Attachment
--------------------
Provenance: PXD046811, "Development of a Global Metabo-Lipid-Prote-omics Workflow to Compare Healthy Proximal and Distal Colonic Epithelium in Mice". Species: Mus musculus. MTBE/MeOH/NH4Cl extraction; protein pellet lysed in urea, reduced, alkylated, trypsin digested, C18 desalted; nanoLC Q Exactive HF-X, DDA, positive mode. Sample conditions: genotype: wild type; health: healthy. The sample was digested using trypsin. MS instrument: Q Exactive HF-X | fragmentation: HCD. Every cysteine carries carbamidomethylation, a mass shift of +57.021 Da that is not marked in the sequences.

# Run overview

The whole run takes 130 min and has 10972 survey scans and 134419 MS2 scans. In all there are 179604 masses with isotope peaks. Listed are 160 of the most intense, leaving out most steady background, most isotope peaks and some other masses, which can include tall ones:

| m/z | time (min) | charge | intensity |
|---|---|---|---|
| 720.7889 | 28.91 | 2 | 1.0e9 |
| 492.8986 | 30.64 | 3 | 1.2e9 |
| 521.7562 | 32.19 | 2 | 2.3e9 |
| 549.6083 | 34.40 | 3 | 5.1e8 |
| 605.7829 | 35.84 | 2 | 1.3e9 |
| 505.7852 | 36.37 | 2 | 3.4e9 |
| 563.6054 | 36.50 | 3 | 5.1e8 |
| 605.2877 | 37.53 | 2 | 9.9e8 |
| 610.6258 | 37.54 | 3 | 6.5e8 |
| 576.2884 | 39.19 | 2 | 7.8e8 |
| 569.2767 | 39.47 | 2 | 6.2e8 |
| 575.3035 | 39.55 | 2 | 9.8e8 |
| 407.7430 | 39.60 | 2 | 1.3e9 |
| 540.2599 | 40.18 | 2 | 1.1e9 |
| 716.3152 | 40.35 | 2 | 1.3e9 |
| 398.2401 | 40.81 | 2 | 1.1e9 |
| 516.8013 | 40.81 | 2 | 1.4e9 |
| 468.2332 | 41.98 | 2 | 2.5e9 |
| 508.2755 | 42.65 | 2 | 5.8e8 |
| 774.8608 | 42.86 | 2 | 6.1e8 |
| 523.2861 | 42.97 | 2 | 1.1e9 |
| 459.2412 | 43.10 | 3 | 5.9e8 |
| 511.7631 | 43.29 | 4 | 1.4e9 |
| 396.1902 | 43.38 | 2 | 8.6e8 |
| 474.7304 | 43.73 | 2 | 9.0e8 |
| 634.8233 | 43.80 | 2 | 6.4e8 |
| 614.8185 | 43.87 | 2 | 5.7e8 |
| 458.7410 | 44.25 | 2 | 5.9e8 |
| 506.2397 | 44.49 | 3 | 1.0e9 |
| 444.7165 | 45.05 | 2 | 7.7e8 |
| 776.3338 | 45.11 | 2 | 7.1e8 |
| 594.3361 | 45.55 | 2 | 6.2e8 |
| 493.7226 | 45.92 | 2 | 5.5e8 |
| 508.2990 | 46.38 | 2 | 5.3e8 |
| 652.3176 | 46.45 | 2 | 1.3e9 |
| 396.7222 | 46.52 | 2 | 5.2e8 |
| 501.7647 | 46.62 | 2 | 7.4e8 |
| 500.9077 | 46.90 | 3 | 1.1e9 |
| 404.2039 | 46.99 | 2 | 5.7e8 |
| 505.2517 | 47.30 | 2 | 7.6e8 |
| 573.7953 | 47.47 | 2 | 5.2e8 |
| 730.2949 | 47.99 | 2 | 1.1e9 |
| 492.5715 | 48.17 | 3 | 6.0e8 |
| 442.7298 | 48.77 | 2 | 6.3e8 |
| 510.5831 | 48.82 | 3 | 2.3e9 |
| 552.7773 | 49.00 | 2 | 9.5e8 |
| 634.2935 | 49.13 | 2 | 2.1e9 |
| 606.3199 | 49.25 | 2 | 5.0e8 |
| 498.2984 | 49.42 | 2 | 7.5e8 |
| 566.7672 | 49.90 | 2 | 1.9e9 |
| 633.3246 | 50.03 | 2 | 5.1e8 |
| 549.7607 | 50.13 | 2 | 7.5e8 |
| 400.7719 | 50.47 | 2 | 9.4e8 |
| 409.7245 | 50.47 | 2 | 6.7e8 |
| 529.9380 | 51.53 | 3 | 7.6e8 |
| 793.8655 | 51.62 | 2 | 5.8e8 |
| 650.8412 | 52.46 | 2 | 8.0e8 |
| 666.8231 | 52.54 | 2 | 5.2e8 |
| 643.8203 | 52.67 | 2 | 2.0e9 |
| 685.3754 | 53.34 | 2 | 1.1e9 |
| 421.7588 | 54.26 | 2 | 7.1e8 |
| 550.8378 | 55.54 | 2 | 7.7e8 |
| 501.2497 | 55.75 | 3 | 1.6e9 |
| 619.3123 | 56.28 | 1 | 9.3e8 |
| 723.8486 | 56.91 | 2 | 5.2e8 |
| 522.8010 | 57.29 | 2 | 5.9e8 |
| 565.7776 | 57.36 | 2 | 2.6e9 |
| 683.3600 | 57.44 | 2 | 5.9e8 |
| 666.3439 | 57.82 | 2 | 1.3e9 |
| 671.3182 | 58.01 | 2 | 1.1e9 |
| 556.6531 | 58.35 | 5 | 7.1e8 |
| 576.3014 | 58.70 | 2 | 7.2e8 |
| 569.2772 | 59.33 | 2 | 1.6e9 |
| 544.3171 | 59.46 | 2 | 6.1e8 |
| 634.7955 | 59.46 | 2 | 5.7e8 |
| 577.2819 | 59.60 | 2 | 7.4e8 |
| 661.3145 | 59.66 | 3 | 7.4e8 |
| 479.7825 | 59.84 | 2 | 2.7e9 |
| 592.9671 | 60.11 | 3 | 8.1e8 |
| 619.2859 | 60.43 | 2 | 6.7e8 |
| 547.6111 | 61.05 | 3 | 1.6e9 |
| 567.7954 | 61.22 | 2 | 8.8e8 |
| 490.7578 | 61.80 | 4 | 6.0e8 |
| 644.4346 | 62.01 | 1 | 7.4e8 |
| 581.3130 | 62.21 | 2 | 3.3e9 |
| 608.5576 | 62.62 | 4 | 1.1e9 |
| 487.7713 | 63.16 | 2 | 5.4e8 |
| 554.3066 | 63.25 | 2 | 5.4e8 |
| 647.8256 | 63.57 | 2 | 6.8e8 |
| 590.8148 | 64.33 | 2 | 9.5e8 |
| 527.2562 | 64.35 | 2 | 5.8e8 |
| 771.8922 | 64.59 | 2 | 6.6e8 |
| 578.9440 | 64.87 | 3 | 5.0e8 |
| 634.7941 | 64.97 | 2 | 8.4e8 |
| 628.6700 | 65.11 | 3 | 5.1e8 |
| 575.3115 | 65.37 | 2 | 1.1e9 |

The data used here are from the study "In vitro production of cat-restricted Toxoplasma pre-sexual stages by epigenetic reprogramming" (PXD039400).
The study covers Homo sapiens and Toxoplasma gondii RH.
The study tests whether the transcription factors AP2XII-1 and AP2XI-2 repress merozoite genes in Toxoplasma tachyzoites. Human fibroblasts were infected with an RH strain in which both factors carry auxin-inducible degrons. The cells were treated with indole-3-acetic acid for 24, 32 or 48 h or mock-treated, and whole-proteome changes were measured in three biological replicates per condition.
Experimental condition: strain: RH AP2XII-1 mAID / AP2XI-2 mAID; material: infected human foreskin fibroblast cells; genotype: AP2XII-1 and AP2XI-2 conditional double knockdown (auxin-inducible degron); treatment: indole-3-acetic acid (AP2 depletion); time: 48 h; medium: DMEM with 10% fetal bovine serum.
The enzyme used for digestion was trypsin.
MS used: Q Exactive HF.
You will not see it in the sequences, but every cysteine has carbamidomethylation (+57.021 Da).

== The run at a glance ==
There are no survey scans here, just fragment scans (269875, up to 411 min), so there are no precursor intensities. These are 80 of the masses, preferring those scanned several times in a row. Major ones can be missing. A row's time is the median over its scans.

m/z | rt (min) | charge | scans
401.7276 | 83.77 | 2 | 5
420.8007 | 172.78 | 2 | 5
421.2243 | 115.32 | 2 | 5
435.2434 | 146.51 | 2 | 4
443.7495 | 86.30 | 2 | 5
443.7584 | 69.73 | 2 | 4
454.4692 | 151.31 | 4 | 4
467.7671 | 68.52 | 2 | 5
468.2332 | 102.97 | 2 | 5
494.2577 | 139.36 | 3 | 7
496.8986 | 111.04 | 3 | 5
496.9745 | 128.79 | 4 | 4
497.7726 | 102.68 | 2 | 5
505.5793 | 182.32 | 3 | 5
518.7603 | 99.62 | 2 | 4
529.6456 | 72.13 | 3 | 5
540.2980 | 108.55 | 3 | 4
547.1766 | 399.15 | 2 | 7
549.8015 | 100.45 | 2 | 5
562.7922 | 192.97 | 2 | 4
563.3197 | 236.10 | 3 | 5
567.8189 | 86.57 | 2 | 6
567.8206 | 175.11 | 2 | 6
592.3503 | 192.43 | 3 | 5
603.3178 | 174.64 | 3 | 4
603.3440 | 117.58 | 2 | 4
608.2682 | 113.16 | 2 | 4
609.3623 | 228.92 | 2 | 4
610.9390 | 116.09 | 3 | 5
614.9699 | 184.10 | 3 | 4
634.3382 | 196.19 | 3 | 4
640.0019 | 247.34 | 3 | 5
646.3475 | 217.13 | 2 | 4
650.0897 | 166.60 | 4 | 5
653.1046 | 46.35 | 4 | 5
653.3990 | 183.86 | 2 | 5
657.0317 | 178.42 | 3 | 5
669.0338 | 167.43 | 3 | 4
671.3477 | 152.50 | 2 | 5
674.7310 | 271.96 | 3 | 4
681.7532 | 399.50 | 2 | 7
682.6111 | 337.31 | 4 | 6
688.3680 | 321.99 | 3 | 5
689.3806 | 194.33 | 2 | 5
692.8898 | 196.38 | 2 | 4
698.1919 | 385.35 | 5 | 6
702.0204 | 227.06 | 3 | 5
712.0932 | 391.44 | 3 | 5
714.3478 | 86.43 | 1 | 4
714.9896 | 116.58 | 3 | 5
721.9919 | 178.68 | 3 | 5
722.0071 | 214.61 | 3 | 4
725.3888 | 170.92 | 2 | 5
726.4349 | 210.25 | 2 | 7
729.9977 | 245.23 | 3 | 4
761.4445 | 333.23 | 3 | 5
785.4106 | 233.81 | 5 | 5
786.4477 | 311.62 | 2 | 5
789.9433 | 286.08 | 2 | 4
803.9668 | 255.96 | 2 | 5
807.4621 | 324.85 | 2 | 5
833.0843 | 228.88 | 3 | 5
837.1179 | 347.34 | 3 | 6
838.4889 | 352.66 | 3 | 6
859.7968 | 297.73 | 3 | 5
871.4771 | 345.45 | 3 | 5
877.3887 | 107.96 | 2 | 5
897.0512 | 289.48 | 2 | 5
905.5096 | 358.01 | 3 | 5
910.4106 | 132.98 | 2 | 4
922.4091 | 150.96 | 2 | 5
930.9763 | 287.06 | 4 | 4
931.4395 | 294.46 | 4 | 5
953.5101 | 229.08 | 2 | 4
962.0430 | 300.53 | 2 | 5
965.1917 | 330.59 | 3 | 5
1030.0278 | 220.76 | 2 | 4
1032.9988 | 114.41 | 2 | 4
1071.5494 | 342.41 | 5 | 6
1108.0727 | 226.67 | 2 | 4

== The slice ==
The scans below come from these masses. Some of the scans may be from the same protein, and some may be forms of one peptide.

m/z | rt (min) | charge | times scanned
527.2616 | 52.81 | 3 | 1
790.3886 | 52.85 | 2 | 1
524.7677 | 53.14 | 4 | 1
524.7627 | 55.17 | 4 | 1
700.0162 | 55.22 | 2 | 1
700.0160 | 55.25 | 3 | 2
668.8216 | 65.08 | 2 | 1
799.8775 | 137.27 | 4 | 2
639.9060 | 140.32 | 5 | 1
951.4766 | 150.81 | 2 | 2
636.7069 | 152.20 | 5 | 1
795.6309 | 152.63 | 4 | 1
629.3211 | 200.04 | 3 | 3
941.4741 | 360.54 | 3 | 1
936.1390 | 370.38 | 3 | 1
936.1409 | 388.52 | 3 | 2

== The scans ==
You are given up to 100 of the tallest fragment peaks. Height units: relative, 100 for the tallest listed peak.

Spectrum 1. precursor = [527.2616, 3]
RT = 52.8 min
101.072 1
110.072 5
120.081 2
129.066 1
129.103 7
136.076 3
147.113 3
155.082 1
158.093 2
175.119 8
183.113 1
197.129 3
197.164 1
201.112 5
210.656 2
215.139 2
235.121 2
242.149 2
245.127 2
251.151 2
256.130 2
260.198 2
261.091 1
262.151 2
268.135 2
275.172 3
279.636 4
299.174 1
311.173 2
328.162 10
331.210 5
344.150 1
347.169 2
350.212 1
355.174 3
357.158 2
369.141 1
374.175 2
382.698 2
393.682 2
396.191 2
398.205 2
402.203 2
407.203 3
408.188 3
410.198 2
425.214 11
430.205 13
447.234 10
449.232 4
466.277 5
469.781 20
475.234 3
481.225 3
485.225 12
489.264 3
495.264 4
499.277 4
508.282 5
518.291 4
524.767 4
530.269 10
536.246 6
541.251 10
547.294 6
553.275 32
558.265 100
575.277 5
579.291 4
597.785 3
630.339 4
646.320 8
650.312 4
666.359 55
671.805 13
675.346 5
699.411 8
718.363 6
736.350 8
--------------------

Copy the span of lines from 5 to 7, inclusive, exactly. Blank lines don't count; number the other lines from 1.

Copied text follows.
|---|---|---|---|
| 720.7889 | 28.91 | 2 | 1.0e9 |
| 492.8986 | 30.64 | 3 | 1.2e9 |